Dependency Injection in node.js

2013-10-05 19:26:44 +0000

node.js modules are singletons. If you require('foo') from one module, and then require('foo') from a different module, you’ll get the same instance.

Because of this, it’s a convenient shortcut to define shared variables at module scope. They’re not global, because they’re per-module, but they have all of the downsides of static variables in C++/C#/Java-style languages, because they’re singletons.

This can make dependency injection trickier, whether you’re using class-style node.js, or factory method-style node.js (I just made those terms up). Consider:

// In module A:
var x = require('x');

// In module B:
var x = require('x');

// In module X:
var db = require('db');
var user_cache = db.query('SELECT * FROM Users;');
module.exports = {
    get_users: function() {
        // ...
    }
};

Whoops, now A and B have an implicit dependency on the DB. That’s gonna make unit testing harder.

So, maybe you decide to write the module like this:

// In module A:
var db = require('db');
var x = require('x')(db);

// In module B:
var db = require('db');
var x = require('x')(db);

So far, so good. We can stub the database dependency:

// In tests/X
var stub_db = {
    query: function() {
        // return some canned data.
    };
};
var x = require('x')(stub_db);

But we end up in trouble when we attempt to implement the new module:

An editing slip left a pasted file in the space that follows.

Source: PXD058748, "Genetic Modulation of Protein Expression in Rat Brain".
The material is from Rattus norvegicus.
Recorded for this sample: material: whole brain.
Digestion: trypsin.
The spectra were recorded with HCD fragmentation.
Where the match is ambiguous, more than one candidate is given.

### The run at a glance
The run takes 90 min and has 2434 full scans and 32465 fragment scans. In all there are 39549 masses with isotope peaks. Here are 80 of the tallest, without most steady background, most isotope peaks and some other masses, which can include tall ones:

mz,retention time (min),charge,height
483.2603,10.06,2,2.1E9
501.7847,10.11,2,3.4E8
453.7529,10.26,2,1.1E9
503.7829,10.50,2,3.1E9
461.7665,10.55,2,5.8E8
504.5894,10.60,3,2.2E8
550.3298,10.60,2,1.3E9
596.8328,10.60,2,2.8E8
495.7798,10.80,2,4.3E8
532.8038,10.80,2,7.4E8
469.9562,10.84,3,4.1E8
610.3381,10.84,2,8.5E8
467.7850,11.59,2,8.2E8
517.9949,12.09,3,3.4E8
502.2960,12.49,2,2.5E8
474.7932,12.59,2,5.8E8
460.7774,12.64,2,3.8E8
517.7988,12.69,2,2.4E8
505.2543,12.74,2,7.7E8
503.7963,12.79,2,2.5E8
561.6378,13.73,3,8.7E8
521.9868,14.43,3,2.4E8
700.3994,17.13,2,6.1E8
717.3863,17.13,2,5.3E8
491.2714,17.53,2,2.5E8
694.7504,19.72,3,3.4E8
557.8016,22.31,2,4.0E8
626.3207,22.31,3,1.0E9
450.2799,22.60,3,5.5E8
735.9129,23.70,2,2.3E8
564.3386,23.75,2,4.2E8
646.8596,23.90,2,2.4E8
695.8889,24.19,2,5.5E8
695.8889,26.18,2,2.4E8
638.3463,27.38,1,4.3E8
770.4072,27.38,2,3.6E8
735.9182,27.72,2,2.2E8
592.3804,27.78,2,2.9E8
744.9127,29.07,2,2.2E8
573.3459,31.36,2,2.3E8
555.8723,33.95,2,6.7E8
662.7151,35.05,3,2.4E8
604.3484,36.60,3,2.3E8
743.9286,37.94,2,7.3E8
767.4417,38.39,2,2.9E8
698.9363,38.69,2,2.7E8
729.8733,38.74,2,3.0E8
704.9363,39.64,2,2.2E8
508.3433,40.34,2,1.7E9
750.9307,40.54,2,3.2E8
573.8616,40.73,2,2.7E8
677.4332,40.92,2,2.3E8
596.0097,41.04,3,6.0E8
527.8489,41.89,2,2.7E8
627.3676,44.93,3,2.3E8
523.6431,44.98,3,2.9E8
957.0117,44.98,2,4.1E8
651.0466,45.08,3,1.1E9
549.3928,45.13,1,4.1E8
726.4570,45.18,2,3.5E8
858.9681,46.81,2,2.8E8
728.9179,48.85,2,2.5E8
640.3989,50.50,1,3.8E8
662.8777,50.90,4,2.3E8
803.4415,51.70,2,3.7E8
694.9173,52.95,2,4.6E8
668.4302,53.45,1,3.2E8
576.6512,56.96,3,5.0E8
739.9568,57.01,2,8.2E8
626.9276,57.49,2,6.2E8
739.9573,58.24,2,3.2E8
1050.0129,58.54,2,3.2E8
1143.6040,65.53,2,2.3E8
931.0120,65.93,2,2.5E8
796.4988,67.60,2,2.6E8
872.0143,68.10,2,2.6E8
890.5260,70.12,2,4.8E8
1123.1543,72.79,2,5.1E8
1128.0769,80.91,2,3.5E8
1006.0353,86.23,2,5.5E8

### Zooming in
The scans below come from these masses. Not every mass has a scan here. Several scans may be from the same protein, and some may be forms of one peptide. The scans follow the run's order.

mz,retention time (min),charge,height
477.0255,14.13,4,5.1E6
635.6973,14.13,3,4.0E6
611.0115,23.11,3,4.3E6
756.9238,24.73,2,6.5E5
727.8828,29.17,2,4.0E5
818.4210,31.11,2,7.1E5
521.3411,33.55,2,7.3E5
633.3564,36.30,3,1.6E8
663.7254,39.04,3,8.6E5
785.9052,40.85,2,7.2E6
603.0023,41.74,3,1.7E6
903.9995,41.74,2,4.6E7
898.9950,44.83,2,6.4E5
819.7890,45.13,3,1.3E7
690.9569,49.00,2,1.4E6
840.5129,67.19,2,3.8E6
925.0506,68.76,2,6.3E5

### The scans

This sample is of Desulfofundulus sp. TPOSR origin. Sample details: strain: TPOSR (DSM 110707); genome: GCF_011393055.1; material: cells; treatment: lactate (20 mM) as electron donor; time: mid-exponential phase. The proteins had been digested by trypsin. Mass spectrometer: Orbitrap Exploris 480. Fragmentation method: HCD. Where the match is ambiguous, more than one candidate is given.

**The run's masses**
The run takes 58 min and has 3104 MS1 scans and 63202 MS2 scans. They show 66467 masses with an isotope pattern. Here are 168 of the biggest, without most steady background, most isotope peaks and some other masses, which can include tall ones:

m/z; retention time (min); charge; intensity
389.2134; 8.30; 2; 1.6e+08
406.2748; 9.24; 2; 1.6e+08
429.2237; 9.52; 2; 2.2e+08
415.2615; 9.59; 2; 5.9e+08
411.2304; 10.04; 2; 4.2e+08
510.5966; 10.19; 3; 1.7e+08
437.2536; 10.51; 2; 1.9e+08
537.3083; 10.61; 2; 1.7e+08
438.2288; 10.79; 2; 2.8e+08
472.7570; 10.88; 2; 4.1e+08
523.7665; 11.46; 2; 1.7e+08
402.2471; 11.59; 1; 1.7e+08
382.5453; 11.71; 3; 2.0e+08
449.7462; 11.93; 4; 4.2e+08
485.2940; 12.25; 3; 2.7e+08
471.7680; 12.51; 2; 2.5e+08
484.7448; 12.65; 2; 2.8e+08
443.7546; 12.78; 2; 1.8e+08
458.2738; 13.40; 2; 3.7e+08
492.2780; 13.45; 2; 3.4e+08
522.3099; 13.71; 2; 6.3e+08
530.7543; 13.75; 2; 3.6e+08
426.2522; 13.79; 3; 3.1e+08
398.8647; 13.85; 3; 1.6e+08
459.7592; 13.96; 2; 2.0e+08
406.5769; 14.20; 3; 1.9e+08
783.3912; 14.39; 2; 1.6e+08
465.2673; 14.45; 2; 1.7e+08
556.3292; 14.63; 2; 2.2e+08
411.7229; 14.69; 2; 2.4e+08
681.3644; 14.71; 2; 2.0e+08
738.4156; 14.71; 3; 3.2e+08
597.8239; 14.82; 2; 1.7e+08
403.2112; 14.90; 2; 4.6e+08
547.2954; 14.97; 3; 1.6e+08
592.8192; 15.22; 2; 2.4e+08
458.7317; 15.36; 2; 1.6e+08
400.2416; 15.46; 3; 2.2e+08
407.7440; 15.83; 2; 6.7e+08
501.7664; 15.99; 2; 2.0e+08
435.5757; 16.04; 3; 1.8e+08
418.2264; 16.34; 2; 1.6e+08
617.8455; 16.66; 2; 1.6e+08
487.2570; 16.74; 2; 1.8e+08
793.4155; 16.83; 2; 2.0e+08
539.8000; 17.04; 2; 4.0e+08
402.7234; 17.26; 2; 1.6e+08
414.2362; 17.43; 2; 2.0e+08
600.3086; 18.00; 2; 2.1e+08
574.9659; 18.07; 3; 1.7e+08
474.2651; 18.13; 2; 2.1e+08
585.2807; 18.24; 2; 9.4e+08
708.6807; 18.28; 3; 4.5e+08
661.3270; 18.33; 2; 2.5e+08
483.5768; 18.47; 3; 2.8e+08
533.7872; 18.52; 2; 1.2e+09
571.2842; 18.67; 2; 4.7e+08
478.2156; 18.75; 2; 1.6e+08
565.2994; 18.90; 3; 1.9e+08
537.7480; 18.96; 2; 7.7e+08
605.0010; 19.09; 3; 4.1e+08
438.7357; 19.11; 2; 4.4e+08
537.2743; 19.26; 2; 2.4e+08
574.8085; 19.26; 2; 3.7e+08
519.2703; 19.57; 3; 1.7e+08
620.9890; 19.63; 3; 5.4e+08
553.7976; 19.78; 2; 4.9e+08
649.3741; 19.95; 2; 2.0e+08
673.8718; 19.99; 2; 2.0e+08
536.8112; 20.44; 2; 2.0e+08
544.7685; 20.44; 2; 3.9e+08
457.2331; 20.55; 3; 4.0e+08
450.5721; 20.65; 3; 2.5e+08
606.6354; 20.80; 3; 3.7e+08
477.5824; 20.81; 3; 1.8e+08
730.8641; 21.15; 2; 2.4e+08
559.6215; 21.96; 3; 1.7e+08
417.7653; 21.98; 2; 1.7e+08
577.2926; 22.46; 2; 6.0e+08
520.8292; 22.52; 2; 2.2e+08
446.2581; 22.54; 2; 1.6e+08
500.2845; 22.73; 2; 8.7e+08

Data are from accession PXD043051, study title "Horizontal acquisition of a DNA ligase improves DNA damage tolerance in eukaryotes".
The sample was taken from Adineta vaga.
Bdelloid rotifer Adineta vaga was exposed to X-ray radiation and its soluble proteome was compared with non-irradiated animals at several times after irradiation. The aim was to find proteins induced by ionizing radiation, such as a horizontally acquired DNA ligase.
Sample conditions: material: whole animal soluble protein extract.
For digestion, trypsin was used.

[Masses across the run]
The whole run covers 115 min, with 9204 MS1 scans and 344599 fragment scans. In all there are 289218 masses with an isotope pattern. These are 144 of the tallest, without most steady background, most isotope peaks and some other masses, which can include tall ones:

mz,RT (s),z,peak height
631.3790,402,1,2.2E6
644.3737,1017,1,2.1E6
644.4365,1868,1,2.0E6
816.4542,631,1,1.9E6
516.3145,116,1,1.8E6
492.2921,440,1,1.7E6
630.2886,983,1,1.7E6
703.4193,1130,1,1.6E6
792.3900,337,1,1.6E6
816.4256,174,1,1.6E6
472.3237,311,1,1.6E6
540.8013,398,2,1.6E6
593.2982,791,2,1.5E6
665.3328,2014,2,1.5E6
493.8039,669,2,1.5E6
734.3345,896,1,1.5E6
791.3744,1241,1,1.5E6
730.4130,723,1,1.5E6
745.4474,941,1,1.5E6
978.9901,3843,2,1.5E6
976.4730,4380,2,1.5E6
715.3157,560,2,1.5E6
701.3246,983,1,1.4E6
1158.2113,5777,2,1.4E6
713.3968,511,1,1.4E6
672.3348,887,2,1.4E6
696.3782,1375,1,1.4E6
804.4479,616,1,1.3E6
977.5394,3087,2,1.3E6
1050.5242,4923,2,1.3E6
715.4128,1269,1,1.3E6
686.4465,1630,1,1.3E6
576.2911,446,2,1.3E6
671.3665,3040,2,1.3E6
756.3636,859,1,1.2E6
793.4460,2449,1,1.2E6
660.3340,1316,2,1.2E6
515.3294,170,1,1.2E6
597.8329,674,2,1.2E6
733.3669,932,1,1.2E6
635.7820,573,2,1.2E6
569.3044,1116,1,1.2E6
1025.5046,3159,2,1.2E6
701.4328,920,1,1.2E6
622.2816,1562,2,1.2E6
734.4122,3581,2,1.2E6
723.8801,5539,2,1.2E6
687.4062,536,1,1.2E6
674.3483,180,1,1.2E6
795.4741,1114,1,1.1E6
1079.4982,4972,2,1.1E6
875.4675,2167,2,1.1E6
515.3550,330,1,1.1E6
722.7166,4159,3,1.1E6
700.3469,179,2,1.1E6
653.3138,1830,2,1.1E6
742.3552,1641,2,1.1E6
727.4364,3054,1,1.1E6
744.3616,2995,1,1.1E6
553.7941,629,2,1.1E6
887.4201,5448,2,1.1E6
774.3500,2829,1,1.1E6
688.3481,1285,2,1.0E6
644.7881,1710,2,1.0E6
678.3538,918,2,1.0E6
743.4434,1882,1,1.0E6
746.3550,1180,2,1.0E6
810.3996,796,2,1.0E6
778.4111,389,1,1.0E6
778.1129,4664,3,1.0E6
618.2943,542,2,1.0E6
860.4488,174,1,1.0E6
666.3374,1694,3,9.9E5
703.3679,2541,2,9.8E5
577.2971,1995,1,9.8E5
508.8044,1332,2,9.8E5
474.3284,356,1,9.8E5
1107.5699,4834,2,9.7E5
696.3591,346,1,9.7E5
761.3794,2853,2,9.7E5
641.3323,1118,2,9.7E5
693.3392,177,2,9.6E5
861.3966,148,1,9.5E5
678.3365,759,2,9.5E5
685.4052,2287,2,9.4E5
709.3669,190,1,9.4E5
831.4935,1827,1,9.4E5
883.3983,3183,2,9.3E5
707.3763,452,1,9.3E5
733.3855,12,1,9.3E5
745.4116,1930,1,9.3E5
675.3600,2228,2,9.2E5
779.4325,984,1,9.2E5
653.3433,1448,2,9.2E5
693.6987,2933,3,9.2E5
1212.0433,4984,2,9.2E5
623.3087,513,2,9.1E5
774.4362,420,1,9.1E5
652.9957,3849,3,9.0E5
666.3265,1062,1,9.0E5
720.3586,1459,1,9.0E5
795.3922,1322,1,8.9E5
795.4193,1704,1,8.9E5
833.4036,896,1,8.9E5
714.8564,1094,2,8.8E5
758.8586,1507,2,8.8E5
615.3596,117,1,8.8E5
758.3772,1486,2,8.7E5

// In module X - attempt 1:
// Can't do this, because 'db' isn't available.
var user_cache = db.query('...');
module.exports = function(db) {
    return {
        get_users: function() {
            // ...
        }
    };
};

// In module X - attempt 2:
module.exports = function(db) {
    // Can't do this, because the cache will be local to this closure.
    var user_cache = db.query('...');
    return { get_users: ... };
};

// In module X - attempt 3:
var user_cache = null;
module.exports = function(db) {
    // Can't do this, because the cache will get rebuilt each time the
    // exported factory function is called. Which will be at startup, which
    // will murder performance.
    user_cache = db.query('...');
    return { get_users: /* ... */ };
};

// In module X - attempt 4:
var user_cache = null;
module.exports = function(db) {
    // Better, but can we improve it?
    if (!user_cache) {
        user_cache = db.query('...');
    }

    return { get_users: /* ... */ };
};

Of these, attempt 4 is probably the best, but – depending on your opinion – there’s a problem with that one as well: all of the places that require('x') need to know about the database dependency.

Maybe we can do something like this:

// In app.js:
var db = require('db');
var x = require('x');
x.use(db);

// In module A:
var x = require('x');

// In module X - attempt 5:
var _db = null;         // If you need to.
var user_cache = null;
module.exports = {
    use: function(db) {
        _db = db;   // If you need to.
        user_cache = db.query('...');
    }
    get_users: function() { /* ... */ }
};

There are, in my opinion, two problems with this:

  1. We’ve now hidden X’s dependency on db. I’m not sure I’m totally happy with that, but it’s what a DI container would have done for us: A depends on X, which depends on DB, but that’s the container’s problem, not A’s.
  2. I’m not sure that it makes unit testing easier, because we’ve still got a bunch of singleton shared state. Maybe that’s a different problem, though.